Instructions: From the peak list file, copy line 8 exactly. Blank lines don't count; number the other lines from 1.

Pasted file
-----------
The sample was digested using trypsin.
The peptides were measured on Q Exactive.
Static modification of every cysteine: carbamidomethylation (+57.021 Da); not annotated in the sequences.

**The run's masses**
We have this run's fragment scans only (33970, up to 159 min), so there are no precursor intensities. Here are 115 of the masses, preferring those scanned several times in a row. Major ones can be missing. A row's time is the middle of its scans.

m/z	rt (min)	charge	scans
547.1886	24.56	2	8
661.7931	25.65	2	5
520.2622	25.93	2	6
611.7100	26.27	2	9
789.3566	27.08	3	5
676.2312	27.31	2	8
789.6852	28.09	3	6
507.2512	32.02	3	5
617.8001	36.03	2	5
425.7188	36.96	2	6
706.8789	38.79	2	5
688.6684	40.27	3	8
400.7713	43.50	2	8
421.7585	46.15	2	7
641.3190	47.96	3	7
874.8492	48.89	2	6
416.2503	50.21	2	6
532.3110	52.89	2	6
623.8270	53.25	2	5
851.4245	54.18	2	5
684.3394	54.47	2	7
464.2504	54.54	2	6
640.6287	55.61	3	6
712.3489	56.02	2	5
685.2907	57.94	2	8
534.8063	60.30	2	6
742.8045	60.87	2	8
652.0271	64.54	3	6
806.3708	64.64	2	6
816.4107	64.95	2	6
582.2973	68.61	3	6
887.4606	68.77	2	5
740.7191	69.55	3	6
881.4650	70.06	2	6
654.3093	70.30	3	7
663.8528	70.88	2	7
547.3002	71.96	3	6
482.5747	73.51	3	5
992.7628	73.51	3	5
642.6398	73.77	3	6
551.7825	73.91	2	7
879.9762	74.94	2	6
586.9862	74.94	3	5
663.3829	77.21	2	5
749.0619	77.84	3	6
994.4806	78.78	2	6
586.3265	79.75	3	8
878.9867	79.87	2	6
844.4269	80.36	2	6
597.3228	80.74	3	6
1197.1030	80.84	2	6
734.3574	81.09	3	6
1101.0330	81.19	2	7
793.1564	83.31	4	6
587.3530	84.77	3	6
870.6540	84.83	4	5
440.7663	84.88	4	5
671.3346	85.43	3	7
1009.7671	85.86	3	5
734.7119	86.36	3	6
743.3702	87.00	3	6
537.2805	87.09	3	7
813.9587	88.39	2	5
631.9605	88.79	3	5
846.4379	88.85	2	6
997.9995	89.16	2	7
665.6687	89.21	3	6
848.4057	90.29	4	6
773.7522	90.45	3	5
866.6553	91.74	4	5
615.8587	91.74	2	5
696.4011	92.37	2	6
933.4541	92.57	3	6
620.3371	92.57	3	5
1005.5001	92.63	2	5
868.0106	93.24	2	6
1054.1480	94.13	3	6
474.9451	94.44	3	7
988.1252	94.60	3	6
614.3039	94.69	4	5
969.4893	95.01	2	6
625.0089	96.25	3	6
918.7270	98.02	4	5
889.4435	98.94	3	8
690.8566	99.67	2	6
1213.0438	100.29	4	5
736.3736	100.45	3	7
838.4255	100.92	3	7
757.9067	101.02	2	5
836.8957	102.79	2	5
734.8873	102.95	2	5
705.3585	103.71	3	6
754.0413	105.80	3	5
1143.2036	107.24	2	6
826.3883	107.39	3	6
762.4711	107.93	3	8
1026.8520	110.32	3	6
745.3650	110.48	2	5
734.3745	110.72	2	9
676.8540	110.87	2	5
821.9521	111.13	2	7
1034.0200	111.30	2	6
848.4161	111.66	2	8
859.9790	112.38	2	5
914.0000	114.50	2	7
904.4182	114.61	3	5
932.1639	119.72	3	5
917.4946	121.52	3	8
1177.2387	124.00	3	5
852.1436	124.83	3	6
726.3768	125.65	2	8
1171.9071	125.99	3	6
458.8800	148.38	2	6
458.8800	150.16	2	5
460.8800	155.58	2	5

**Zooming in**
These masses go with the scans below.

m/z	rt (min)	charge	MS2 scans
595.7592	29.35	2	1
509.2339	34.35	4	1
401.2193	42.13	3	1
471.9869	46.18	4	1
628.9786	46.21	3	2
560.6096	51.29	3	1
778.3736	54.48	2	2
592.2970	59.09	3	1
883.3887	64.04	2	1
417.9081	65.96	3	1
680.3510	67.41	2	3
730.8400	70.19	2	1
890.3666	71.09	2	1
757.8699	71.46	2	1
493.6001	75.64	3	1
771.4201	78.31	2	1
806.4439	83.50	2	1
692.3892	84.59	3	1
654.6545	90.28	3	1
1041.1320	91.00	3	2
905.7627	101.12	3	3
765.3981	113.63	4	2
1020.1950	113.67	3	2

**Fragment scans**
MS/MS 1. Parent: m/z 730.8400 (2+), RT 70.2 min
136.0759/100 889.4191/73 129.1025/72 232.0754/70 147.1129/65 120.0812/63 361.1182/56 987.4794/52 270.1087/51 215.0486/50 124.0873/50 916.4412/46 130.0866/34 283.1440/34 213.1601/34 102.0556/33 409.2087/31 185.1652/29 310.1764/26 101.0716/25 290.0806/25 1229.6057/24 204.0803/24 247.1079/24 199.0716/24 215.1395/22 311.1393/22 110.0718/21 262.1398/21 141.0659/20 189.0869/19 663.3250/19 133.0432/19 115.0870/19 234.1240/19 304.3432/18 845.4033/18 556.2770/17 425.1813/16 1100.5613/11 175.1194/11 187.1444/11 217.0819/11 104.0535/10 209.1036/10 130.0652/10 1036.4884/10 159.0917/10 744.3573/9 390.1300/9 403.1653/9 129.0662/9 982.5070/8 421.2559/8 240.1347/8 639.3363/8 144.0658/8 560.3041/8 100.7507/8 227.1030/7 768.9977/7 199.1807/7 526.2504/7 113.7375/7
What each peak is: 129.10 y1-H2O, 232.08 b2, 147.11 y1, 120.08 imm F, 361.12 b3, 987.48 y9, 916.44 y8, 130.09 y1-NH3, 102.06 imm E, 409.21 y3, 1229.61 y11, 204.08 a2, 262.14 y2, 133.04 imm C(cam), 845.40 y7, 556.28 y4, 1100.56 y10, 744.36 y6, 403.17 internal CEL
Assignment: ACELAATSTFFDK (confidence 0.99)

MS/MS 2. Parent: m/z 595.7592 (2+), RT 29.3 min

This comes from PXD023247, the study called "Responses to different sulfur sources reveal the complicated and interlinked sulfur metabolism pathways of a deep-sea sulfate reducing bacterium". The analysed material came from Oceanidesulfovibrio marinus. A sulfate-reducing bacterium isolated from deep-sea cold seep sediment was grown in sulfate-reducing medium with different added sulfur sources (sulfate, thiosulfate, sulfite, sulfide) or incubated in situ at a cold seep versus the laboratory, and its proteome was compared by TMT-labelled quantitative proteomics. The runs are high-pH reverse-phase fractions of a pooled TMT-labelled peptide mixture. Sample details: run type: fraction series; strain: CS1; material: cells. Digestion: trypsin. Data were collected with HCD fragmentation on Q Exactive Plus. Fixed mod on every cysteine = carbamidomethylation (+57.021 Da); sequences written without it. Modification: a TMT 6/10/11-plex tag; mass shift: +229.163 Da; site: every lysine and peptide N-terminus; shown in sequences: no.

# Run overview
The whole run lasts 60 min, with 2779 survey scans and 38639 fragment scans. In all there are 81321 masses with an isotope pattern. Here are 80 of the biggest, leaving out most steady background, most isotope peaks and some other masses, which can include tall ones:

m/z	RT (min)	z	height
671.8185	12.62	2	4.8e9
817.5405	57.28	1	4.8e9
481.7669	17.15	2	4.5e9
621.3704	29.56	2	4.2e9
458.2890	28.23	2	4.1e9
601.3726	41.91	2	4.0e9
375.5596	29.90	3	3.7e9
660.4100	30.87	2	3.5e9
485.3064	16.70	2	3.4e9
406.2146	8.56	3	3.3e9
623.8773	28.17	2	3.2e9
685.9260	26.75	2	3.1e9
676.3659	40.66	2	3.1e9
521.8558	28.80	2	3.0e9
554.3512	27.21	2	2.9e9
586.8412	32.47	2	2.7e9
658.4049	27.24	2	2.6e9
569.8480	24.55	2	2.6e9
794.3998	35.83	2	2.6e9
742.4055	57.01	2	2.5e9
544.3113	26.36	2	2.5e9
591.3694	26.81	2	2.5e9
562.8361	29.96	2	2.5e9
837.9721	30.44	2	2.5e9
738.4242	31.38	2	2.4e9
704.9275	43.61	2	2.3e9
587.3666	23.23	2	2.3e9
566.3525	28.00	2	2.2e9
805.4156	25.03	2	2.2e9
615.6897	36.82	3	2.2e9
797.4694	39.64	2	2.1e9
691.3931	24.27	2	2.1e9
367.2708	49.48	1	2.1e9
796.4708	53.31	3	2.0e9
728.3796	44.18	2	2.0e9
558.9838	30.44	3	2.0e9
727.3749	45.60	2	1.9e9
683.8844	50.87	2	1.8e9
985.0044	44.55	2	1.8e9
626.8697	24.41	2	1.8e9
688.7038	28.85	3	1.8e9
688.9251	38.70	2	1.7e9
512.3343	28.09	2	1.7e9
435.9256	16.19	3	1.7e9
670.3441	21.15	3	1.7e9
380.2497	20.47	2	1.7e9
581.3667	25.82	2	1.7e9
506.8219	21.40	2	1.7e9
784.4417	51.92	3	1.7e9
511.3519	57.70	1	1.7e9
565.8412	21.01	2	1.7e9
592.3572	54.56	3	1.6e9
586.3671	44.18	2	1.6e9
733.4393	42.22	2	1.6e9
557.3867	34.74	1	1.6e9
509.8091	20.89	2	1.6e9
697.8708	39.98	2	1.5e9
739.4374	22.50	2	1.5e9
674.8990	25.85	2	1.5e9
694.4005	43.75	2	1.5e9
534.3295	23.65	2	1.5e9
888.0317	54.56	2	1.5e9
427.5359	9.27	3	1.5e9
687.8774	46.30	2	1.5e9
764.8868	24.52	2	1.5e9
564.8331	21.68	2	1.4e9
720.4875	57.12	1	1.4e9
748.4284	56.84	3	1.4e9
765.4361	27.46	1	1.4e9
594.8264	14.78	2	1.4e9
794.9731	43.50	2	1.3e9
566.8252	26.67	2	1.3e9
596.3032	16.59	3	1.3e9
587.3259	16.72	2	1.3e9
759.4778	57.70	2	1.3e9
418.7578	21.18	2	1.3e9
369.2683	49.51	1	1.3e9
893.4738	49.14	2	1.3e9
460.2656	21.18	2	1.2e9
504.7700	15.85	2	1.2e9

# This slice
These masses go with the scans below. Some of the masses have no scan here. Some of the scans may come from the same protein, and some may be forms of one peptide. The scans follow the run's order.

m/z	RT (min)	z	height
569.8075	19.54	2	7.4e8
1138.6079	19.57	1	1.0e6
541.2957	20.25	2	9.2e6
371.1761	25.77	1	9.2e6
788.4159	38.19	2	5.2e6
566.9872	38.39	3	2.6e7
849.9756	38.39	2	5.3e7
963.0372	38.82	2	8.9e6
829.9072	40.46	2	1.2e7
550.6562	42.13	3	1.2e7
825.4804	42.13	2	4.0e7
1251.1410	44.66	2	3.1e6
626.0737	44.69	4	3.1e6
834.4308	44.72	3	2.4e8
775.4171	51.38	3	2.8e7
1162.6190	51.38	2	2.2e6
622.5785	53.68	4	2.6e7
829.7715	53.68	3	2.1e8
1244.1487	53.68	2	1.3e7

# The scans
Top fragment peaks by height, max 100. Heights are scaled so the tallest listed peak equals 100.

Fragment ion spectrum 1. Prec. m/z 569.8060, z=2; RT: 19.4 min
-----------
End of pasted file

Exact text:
661.7931	25.65	2	5